San Clemente is a coastal city in Orange County, California, United States. Take a look below for 15 fascinating and interesting facts about San Clemente, California, United States.
1. The population was 63,522 in at the 2010 census.
2. Located on the California Coast, midway between Los Angeles and San Diego, the southernmost city of Orange County is known for its ocean, hill, and mountain views, a pleasant climate and its Spanish colonial-style architecture.
3. San Clemente’s city slogan is “Spanish Village by the Sea”.
4. The official city flower is the bougainvillea, and the official city tree is the coral.
5. San Clemente is also the southernmost city in the Los Angeles metropolitan area.
6. Prior to colonization by Spaniards, the area was inhabited by the Acjachemen people.
7. In 1776 Father Junípero Serra founded Mission San Juan Capistrano, and afterward the local indigenous people were dubbed “Juaneños” in Spanish. Both Native Americans and Spanish settlers established villages near the mission, and local indigenous people were conscripted to work for the mission.
8. Property rights to the land exchanged hands several times, but few ventured to build on it until 1925, when former Mayor of Seattle, Ole Hanson, an out-of-town major land developer, purchased and designed a 2,000-acre (8.1 km2) community with the financial help of a syndicate headed by Hamilton Cotton.
9. Hanson believed the area’s pleasant climate, beautiful beaches, and fertile soil would serve as a haven to Californians tired of “the big city.” He named the city after San Clemente Island, which in turn was named by the explorer Sebastián Vizcaino in 1602 after Saint Clement.
10. Hanson envisioned it as a Mediterranean-style coastal resort town, his “San Clemente by the Sea.” He had a clause added to the deeds requiring all building plans to be submitted to an architectural review board in an effort to ensure future development would retain red tile roofs and white exteriors. This proved to be short-lived; an eclectic mix of building styles is found in the oldest parts of town.
11. Hanson succeeded in promoting the new area and selling property. He built public structures such as the Beach Club, the community center, the pier and San Clemente Plaza, now known as Max Berg Plaza Park. The area was officially incorporated as a city on February 27, 1928, with a council-manager government.
12. Referring to the way he would develop the city, Hanson proclaimed, “I have a clean canvas and I am determined to paint a clean picture. Think of it – a canvas five miles long and one and one-half miles wide!… My San Clemente by the Sea.”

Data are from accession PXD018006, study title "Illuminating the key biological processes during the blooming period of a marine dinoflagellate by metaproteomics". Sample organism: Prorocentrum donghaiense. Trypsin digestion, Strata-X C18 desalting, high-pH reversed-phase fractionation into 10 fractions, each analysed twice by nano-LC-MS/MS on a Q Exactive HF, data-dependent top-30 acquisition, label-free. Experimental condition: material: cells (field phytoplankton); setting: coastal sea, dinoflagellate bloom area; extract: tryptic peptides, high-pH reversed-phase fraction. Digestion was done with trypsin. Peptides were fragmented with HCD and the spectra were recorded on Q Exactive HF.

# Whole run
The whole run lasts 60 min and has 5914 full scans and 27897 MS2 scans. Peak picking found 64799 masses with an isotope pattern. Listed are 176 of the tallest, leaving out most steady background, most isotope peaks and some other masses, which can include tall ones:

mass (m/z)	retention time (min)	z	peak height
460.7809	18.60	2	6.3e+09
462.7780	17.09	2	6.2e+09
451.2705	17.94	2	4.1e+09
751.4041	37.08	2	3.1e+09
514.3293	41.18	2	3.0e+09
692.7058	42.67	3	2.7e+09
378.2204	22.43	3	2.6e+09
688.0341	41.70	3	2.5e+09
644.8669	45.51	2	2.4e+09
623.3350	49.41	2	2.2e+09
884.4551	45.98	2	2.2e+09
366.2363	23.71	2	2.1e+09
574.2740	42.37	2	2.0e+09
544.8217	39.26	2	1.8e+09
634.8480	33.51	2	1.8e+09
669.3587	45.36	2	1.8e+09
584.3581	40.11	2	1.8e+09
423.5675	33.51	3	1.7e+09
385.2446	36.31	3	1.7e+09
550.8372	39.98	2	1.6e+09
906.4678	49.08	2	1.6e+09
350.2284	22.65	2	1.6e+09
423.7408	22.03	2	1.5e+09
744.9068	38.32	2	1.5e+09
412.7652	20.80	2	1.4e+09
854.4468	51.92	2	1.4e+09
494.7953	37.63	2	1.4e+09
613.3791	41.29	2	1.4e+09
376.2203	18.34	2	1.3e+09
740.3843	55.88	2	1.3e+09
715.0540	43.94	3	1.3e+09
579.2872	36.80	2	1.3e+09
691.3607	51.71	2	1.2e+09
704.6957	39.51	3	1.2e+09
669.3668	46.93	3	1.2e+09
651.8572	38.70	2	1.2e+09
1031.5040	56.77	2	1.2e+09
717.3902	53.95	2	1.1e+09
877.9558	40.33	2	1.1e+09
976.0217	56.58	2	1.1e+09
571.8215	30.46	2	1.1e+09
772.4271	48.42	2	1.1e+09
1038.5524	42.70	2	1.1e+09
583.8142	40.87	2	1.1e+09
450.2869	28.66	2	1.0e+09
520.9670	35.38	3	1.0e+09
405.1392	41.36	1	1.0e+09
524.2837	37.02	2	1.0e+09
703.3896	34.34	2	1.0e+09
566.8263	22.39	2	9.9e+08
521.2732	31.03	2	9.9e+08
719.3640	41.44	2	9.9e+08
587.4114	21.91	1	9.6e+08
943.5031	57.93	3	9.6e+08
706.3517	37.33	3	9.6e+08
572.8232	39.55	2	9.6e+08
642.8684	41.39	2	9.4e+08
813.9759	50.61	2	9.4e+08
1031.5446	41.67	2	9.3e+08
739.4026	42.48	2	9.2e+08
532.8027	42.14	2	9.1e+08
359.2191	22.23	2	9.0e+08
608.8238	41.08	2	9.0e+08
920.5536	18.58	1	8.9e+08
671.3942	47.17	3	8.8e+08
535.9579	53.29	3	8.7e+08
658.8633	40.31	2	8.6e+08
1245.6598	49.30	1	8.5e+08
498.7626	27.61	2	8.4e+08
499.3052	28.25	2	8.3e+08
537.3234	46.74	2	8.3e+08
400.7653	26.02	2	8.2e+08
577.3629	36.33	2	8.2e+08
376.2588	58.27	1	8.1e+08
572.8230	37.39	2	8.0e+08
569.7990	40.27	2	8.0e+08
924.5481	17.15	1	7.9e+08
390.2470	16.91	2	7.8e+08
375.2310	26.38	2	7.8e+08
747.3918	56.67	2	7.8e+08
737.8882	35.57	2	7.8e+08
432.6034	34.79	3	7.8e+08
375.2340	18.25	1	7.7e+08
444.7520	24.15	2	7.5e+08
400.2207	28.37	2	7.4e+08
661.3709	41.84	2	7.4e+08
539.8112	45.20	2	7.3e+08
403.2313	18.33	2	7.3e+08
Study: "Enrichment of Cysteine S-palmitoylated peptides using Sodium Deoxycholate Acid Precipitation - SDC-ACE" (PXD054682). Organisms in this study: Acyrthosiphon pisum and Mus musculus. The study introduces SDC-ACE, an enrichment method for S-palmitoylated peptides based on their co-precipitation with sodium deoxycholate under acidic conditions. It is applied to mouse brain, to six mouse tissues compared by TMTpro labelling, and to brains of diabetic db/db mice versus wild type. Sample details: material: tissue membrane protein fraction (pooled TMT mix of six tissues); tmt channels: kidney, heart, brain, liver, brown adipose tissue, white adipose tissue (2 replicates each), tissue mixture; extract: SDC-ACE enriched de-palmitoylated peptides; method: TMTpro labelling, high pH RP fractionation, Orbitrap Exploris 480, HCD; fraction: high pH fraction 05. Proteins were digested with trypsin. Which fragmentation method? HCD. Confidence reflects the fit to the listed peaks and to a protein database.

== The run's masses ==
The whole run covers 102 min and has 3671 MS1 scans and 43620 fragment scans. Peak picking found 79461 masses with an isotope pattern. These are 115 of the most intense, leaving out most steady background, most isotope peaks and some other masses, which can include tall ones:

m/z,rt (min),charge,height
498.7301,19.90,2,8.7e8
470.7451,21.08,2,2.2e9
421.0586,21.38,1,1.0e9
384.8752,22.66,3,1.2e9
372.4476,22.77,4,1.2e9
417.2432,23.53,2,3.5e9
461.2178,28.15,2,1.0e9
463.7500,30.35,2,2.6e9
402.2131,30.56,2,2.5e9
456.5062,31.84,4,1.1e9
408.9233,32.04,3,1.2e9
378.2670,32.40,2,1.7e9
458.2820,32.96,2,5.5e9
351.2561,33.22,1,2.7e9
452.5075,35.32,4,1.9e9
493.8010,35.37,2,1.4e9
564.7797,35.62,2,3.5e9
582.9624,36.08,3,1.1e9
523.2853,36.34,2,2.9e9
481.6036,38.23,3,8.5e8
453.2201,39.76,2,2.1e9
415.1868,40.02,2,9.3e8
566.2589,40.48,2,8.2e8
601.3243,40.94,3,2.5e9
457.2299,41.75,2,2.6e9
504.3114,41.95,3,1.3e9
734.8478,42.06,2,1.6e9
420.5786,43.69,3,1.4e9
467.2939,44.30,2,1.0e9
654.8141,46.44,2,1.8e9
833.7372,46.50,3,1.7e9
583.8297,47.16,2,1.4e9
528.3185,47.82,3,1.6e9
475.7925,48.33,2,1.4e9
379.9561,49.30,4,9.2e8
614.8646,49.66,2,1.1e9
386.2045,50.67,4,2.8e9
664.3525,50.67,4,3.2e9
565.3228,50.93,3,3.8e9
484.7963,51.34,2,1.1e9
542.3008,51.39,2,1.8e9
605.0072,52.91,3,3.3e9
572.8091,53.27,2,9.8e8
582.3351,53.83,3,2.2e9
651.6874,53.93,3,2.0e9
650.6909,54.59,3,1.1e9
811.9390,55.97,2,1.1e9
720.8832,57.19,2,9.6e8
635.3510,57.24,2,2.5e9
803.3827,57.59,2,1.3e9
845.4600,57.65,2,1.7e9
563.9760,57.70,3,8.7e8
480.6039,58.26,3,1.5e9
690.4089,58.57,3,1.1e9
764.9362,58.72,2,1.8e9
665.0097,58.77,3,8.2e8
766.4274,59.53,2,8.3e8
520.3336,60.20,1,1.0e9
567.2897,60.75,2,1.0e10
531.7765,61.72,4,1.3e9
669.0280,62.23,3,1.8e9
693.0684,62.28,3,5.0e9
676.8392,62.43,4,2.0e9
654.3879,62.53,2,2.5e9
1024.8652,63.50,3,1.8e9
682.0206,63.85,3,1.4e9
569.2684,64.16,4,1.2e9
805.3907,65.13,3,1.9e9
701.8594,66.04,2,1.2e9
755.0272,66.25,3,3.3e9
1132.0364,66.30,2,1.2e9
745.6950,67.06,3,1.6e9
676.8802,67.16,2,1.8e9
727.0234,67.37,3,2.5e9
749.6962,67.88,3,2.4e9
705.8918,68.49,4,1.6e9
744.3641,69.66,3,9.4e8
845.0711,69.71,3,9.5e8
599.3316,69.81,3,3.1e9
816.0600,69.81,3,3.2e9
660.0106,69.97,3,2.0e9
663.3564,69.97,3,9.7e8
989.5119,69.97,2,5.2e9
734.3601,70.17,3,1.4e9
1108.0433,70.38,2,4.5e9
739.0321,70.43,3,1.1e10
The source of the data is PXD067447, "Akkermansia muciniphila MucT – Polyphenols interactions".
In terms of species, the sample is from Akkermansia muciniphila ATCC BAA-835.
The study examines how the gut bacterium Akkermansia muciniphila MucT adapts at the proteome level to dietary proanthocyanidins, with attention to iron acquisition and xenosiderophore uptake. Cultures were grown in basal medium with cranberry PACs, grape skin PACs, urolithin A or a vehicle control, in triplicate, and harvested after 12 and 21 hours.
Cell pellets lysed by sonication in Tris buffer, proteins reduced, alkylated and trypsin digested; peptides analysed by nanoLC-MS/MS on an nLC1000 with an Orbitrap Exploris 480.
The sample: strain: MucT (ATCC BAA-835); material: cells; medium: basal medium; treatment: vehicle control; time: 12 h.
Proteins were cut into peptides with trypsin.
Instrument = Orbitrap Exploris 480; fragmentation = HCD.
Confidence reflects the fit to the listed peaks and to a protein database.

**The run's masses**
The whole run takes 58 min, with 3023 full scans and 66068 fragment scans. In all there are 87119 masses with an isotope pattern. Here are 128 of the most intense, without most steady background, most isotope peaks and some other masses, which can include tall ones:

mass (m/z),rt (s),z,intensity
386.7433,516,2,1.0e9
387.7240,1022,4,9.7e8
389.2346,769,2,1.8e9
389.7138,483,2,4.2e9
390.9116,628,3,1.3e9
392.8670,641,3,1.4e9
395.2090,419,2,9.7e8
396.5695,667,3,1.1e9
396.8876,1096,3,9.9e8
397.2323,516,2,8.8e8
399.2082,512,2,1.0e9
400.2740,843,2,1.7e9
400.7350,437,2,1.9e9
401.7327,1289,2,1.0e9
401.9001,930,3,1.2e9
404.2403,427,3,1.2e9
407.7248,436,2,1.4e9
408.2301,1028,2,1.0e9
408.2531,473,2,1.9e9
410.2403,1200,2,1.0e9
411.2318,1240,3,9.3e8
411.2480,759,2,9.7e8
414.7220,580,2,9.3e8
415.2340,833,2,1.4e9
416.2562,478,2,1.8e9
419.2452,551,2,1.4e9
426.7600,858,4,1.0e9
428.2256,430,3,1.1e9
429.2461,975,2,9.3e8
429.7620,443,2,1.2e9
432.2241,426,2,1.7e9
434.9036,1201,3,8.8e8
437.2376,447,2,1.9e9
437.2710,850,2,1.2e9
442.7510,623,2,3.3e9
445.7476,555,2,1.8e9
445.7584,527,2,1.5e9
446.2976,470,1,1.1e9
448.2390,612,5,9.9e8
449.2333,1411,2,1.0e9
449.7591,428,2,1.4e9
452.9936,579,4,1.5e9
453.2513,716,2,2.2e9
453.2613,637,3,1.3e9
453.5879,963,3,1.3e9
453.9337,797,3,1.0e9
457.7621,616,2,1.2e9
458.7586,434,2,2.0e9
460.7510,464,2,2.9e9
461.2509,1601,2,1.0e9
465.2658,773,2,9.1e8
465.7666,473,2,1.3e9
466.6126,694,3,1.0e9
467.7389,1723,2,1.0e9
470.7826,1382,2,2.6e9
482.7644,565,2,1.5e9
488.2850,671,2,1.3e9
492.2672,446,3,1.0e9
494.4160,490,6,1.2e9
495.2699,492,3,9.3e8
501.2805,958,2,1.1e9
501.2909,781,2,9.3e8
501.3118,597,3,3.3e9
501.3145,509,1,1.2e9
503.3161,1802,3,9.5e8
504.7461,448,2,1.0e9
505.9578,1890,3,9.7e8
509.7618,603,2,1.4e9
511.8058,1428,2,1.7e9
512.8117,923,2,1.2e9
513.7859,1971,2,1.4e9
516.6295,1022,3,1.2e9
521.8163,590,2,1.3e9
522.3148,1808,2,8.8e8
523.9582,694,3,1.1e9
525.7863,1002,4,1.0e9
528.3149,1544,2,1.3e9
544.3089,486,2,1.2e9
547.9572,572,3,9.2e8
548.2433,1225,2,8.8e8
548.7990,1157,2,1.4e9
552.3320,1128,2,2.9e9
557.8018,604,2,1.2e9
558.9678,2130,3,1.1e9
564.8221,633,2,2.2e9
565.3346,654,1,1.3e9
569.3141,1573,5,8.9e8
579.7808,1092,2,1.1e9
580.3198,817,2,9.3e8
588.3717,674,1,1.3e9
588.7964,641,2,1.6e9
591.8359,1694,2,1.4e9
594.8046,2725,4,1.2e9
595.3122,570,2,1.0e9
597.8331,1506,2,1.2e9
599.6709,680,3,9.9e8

13. Soon after San Clemente was incorporated, the need for a fire station was realized. The headlines in San Clemente’s first newspaper, El Heraldo de San Clemente June 1928 read: “Building to house local fire department will be constructed by popular subscription and turned over to the city when completed!” Individual subscriptions were received in the amounts from $6.00 to $1,500.00 from the citizenry.
14. Casa Romantica is one of the most historic places in San Clemente and is well known to its residents. When Ole Hanson came to San Clemente and decided to develop the city he moved into his epitome of the perfect house which was called Casa Romantica. Hansen owned Casa Romantica up until the Great Depression hit and the Bank of America foreclosed on the property. Today the home is owned by the city and is used as a cultural center. It is also open to rent for private events like weddings. Casa Romantica is located above the San Clemente Pier station and overlooks the San Clemente coastline.
15. In 1969, President Richard Nixon bought part of the H. H. Cotton estate, one of the original homes built by one of Hanson’s partners. Nixon called it “La Casa Pacifica” and was nicknamed the “Western White House,” a term for a President’s vacation home. It sits above one of the West Coast’s premier surfing spots, Trestles, and just north of historic surfing beach San Onofre. Many world leaders visited the home during Nixon’s tenure, including Soviet general secretary Leonid Brezhnev, Mexican President Gustavo Díaz Ordaz, Prime Minister of Japan Eisaku Satō, Henry Kissinger, and businessman Bebe Rebozo. After his resignation, Nixon retired to San Clemente to write his memoirs. He sold the home in 1980 and moved to New York City. The property also has historical ties to the Democratic side of the aisle; prior to Nixon’s tenure at the estate, H. H. Cotton was known to host Franklin D. Roosevelt, who would visit to play cards in a small outbuilding overlooking the Pacific Ocean.